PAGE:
William Thurston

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William Paul Thurston (born October 30, 1946) is an American mathematician. He is a pioneer in the field of low-dimensional topology. In 1982, he was awarded the Fields Medal for his contributions to the study of 3-manifolds. He is currently a professor of mathematics and computer science at Cornell University (since 2003).


Mathematical contributions


His early work, in the early 1970s, was mainly in foliation theory, where he had a dramatic impact. His more significant results include:

  • The proof that every Haefliger structure on a manifold can be integrated to a foliation (this implies, in particular that every manifold with zero Euler characteristic admits a foliation of codimension one).
  • The construction of a continuous family of smooth, codimension one foliations on the three-sphere whose Godbillon–Vey invariant takes every real value.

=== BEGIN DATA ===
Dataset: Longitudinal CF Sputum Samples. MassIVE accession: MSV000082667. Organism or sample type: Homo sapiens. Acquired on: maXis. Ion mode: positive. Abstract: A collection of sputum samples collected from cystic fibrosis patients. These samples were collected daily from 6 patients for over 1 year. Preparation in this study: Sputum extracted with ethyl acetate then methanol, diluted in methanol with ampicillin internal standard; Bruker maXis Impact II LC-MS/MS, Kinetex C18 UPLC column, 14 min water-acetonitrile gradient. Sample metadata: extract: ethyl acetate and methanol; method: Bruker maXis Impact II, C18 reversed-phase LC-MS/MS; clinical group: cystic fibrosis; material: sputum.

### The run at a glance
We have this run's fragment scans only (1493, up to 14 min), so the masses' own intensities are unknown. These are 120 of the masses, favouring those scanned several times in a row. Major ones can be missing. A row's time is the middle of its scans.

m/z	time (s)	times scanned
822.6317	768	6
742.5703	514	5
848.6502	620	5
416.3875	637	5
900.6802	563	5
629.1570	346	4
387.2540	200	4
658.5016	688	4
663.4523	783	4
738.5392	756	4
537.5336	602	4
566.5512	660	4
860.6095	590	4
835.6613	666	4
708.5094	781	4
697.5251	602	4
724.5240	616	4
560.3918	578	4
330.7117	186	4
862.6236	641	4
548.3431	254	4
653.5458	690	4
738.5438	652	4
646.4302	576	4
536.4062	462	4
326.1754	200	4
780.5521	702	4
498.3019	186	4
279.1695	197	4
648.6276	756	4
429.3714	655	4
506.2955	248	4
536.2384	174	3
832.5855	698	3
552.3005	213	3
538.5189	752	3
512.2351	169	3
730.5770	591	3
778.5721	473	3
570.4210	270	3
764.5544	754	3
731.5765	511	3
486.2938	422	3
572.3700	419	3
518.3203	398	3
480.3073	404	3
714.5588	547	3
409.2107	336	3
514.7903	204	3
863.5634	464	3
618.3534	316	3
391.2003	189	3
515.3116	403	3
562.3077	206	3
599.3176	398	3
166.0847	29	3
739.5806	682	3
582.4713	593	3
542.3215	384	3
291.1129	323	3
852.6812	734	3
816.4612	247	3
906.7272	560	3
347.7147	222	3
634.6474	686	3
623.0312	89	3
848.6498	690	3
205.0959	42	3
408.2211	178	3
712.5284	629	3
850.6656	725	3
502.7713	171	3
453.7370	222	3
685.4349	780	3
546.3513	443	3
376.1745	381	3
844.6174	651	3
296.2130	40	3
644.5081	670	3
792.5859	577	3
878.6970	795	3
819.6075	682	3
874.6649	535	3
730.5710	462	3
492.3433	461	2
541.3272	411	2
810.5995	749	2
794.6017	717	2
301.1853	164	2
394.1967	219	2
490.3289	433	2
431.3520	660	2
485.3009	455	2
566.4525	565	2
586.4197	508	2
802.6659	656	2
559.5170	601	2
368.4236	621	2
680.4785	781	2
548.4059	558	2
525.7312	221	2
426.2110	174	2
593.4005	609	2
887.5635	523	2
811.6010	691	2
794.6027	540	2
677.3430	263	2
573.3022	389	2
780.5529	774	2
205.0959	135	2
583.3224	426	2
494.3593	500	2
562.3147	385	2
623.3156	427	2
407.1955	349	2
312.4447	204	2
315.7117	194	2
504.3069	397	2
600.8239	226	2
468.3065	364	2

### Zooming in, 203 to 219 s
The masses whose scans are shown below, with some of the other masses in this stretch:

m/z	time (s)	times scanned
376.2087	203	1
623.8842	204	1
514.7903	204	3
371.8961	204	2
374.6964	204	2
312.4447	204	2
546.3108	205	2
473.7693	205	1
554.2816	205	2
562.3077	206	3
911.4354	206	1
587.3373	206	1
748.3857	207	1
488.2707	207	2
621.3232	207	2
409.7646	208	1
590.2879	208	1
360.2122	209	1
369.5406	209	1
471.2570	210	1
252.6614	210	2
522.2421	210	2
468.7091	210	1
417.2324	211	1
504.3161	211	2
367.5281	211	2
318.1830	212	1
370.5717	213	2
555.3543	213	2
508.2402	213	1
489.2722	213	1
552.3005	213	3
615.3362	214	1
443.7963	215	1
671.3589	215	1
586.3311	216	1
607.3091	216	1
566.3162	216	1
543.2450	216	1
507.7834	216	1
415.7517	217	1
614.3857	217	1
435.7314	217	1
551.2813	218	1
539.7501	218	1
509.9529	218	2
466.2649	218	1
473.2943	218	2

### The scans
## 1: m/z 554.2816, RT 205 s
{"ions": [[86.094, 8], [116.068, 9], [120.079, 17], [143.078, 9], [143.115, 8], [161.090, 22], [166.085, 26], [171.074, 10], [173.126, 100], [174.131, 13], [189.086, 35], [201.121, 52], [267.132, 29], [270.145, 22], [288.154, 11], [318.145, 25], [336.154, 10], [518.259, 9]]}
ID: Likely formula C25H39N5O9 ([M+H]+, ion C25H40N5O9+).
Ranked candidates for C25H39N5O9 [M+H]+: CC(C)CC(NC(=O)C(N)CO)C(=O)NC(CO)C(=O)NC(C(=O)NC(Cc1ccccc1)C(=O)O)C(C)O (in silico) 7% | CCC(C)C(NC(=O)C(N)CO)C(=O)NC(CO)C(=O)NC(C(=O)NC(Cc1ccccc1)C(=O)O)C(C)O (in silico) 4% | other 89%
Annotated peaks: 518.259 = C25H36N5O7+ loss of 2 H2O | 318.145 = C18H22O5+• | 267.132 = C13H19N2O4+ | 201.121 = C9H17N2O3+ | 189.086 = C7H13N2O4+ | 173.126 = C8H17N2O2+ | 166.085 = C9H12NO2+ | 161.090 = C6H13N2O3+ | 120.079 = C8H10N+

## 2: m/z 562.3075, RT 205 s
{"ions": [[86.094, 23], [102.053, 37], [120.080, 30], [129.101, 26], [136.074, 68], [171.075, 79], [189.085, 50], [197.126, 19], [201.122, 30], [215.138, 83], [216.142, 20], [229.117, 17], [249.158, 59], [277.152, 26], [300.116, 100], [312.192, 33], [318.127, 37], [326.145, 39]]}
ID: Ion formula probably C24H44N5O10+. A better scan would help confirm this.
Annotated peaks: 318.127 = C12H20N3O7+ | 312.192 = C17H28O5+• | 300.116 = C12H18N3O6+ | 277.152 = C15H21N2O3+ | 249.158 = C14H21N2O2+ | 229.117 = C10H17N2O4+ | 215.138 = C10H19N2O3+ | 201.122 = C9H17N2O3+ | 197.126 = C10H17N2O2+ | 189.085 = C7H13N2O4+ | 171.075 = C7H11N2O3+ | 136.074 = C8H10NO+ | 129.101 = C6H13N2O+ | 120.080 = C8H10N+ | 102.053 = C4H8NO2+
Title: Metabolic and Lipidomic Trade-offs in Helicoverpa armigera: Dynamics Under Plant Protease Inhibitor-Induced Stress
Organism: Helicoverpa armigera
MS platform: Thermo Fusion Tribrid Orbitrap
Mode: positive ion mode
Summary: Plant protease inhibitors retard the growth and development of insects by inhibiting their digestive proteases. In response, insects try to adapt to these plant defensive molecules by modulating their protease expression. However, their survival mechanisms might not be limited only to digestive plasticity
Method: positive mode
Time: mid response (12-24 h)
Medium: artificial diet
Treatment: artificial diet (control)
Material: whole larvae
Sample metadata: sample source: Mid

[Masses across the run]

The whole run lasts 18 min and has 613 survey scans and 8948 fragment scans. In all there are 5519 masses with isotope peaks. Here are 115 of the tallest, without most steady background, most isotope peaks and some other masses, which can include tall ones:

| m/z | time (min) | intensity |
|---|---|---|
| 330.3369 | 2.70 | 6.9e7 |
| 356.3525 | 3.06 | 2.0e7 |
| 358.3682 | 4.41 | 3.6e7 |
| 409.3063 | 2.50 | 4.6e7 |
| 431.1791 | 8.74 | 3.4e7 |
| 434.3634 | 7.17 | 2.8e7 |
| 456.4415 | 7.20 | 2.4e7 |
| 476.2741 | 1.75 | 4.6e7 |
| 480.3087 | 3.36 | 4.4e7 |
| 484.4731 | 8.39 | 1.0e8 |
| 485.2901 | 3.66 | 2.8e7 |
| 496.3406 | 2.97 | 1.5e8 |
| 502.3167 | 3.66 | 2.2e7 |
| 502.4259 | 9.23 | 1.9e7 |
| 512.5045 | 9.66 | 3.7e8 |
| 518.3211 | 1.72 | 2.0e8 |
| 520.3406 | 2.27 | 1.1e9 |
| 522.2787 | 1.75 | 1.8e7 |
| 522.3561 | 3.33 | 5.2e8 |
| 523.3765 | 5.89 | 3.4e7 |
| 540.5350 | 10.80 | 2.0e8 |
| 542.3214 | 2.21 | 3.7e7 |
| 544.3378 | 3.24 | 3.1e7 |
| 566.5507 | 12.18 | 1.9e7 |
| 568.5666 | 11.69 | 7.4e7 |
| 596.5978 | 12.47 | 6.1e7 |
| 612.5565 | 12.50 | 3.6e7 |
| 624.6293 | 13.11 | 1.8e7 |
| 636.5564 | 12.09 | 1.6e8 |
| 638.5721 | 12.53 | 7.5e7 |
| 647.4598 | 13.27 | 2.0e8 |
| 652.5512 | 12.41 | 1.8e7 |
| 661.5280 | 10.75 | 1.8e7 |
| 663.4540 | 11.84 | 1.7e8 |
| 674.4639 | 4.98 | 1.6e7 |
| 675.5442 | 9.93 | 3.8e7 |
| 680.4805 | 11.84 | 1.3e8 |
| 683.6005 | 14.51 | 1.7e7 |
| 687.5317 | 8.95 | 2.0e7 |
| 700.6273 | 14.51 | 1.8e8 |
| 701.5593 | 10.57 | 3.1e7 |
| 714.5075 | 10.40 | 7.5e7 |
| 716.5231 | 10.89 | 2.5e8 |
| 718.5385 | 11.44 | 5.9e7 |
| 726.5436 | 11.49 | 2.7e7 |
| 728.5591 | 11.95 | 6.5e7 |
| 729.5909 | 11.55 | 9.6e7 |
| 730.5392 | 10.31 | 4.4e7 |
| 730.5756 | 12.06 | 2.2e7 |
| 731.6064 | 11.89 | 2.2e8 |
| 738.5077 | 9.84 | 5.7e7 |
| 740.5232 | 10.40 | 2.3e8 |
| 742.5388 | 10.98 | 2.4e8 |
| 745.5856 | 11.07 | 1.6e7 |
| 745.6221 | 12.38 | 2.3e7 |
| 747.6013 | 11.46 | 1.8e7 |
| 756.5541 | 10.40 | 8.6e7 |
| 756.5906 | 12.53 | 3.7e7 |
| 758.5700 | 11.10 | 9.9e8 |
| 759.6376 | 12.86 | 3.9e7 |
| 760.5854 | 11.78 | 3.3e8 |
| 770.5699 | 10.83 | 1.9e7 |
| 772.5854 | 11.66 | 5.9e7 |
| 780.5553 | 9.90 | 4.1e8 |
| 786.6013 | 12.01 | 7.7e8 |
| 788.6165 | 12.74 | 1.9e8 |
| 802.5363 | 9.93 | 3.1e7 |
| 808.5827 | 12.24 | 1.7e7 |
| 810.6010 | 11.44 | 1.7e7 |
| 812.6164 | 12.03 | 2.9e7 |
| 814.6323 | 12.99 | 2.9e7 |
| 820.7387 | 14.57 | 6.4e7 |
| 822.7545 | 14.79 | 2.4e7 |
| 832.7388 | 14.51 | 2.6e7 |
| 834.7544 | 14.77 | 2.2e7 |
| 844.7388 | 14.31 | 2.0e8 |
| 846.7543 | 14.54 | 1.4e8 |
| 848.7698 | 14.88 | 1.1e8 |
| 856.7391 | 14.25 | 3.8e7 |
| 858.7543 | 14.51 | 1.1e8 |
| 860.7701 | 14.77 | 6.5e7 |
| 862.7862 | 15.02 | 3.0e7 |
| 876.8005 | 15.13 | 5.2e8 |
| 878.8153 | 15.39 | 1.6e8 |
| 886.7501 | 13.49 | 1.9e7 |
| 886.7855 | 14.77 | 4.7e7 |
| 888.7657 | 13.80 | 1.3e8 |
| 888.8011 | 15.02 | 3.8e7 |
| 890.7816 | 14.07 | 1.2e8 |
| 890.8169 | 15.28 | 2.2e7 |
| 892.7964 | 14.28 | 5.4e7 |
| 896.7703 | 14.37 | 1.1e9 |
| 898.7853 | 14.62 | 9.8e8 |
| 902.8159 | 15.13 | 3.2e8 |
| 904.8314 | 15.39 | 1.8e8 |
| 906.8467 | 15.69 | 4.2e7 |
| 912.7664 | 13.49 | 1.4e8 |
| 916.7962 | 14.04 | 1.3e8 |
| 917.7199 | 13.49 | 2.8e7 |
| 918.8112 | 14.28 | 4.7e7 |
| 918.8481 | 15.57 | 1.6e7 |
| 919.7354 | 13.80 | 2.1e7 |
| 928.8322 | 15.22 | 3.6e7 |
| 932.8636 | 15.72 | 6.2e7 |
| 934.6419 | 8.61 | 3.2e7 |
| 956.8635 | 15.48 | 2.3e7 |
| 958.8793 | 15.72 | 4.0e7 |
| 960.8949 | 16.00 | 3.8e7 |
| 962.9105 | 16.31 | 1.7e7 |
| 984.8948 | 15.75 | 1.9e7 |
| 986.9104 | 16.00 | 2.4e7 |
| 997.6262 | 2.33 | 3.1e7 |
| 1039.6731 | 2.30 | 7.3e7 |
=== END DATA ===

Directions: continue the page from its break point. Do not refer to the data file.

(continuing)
In fact, Thurston resolved so many outstanding problems in foliation theory in such a short period of time that, according to Thurston, it led to a kind of exodus from the field, where advisors counselled students against going into foliation theory because Thurston was "cleaning out the subject" (see "On Proof and Progress in Mathematics", especially section 6 [1]).

The geometrization conjecture

His later work, starting around the late 1970s, revealed that hyperbolic geometry played a far more important role in the general theory of 3-manifolds than was previously realised. Prior to Thurston, there were only a handful of known examples of hyperbolic 3-manifolds of finite volume, such as the Seifert-Weber space. The independent and distinct approaches of Robert Riley and Troels Jørgensen in the mid-to-late 1970s showed that such examples were less atypical than previously believed; in particular their work showed that the figure eight knot complement was hyperbolic. This was the first example of a hyperbolic knot.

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